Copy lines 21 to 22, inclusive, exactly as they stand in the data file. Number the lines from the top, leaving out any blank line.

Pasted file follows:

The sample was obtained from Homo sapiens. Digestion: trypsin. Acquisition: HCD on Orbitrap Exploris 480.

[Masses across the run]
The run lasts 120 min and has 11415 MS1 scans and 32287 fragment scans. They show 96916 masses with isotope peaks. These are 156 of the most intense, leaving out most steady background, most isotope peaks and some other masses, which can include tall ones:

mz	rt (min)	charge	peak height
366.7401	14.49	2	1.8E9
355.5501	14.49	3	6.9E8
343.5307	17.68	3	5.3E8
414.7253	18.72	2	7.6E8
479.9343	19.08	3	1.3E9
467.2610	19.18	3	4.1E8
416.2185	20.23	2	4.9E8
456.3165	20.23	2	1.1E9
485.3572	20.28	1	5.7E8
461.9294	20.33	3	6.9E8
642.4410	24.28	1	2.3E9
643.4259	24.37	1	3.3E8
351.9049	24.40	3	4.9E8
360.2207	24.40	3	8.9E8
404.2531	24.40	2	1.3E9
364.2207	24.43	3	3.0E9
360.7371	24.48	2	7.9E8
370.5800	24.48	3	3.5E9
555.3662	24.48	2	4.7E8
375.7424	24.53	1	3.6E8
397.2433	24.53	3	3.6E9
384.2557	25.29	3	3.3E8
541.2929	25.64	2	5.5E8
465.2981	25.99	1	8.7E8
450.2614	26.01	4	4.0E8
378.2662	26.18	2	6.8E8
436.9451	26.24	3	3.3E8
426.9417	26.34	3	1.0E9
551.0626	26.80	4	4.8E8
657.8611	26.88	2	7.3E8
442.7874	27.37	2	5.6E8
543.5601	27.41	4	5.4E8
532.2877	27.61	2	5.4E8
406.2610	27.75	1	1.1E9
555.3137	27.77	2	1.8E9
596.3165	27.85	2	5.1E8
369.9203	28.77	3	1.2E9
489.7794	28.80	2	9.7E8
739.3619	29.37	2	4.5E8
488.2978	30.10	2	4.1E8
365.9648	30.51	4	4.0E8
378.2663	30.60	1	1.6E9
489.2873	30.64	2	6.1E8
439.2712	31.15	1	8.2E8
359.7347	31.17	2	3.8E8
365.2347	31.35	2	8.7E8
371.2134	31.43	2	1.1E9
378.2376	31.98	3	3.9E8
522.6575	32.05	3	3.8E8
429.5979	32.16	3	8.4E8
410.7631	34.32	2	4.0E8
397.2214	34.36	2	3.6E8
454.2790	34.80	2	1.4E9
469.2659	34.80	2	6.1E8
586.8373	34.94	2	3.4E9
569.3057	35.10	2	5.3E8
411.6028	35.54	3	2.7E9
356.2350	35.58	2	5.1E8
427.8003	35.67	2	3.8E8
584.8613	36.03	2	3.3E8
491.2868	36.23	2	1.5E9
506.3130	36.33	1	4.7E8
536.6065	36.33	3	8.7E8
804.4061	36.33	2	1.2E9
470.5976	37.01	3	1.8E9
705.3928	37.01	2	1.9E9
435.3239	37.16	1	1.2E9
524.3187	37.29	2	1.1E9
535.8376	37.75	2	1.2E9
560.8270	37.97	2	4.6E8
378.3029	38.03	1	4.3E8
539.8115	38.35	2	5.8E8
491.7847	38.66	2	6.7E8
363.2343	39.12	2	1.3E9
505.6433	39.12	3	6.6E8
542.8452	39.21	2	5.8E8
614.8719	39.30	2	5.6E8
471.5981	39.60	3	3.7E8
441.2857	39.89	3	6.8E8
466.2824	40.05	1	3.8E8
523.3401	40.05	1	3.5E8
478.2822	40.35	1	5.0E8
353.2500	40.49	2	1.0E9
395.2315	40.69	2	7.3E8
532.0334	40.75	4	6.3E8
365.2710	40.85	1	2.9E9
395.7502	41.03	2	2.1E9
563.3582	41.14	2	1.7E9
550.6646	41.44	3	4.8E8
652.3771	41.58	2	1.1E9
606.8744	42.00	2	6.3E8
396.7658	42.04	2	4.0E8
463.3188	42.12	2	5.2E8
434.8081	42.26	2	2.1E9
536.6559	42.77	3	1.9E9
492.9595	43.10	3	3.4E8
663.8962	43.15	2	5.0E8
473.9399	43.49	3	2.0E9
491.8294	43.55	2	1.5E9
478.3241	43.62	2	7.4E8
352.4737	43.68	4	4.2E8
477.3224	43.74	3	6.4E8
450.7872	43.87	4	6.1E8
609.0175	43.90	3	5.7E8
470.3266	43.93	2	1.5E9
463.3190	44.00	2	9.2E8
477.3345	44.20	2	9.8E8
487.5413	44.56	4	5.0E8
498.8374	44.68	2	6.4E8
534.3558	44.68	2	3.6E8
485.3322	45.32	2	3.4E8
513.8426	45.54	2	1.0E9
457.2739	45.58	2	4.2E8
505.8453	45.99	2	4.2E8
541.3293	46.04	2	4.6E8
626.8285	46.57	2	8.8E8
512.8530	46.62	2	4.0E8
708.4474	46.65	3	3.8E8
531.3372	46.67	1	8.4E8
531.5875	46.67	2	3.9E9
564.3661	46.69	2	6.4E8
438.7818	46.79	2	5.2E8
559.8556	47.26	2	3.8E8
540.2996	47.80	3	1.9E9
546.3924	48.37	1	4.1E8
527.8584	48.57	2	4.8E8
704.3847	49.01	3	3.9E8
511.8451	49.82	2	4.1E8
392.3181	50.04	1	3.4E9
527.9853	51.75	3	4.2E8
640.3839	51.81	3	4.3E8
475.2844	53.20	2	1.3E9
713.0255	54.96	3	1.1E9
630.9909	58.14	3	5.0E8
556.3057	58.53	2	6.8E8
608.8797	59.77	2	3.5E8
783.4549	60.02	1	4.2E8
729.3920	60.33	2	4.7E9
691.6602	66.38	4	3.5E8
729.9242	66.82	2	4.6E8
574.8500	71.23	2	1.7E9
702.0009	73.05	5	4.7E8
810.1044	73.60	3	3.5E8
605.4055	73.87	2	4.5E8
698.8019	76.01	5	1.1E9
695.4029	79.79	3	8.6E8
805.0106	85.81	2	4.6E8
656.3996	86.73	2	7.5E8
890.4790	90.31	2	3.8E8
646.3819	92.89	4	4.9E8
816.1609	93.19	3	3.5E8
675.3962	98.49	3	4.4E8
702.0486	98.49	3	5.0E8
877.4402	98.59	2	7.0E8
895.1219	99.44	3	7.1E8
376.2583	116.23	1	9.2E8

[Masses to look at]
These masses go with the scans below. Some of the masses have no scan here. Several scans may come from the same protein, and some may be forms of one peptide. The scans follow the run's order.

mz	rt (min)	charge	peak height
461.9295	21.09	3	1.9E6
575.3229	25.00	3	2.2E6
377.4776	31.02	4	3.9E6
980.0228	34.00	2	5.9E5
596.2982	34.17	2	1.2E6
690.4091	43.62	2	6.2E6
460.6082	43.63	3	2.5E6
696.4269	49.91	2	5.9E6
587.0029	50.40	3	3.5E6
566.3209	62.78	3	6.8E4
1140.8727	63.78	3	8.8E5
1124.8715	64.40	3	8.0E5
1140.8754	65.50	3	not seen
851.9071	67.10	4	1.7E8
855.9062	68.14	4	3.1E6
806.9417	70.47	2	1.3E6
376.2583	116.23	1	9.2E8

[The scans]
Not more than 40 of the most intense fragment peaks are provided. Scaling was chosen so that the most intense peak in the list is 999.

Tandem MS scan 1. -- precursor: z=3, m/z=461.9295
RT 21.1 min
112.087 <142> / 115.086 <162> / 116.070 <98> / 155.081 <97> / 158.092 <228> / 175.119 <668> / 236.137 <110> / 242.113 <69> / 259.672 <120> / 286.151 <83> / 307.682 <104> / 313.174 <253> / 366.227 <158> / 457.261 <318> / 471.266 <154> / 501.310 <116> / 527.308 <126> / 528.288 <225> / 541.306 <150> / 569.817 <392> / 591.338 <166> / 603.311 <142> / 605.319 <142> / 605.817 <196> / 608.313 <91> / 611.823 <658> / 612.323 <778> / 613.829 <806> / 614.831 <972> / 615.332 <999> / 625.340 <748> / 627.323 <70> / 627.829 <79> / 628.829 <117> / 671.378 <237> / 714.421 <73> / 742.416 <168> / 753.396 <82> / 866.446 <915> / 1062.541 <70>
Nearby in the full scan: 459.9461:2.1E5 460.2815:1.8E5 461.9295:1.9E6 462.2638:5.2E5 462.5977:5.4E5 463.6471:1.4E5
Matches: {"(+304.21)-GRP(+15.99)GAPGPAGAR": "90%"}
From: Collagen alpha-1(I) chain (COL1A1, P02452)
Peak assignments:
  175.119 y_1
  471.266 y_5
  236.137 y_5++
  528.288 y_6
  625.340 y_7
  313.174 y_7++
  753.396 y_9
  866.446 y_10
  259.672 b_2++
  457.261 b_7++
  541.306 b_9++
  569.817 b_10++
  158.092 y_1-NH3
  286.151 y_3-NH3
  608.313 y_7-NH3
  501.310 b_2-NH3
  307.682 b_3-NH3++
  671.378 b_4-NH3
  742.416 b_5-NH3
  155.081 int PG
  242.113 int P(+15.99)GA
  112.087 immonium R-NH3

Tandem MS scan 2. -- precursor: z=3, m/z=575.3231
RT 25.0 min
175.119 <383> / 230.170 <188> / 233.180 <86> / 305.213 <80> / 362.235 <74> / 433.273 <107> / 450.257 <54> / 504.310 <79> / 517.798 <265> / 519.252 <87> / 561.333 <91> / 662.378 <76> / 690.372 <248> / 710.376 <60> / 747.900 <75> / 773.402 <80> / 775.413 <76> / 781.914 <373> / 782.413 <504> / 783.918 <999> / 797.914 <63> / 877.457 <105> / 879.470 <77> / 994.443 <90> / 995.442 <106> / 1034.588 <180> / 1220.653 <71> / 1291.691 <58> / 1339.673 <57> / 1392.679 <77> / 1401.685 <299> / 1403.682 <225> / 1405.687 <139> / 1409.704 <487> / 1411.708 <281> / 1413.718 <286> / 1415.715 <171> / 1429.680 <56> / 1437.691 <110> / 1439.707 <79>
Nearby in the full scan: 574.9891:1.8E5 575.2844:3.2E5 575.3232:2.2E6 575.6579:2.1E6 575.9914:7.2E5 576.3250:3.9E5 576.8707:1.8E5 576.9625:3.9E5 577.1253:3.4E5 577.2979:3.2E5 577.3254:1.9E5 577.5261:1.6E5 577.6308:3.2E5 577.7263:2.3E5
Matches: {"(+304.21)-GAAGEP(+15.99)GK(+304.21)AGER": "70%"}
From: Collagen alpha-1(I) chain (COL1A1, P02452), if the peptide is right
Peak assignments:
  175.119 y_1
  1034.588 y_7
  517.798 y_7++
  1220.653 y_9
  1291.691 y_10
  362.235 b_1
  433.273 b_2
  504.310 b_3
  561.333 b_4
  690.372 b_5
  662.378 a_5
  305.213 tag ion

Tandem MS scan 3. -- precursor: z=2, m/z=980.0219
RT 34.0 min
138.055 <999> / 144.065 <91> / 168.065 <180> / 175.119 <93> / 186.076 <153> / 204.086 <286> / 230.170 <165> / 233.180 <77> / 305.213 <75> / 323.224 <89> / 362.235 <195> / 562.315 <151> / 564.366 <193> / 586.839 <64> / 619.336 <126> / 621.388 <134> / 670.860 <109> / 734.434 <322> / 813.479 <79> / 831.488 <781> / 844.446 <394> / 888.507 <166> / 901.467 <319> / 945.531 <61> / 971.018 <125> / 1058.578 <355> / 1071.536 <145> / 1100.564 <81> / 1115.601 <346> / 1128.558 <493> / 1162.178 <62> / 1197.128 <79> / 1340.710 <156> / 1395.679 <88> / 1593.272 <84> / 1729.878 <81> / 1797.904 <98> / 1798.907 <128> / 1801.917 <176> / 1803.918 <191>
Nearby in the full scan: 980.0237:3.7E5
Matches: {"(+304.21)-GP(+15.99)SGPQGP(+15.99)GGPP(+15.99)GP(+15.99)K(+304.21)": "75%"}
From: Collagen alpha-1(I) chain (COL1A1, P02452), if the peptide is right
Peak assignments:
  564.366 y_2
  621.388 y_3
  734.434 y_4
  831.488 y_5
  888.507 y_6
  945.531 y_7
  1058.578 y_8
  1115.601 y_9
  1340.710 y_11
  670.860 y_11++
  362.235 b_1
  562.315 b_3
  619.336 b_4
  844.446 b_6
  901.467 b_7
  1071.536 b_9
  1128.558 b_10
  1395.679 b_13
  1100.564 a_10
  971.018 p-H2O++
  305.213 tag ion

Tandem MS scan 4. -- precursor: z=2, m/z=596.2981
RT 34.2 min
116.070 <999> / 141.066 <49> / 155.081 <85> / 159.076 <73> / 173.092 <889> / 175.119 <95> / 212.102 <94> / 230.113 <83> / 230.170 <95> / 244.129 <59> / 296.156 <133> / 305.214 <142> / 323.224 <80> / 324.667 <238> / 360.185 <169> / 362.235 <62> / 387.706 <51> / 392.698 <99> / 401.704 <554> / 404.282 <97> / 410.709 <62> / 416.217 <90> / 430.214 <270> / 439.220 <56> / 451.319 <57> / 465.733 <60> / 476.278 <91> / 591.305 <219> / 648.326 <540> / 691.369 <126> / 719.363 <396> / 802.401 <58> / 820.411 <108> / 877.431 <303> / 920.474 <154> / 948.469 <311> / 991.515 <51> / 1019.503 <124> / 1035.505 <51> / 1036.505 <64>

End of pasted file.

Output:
360.7371	24.48	2	7.9E8
370.5800	24.48	3	3.5E9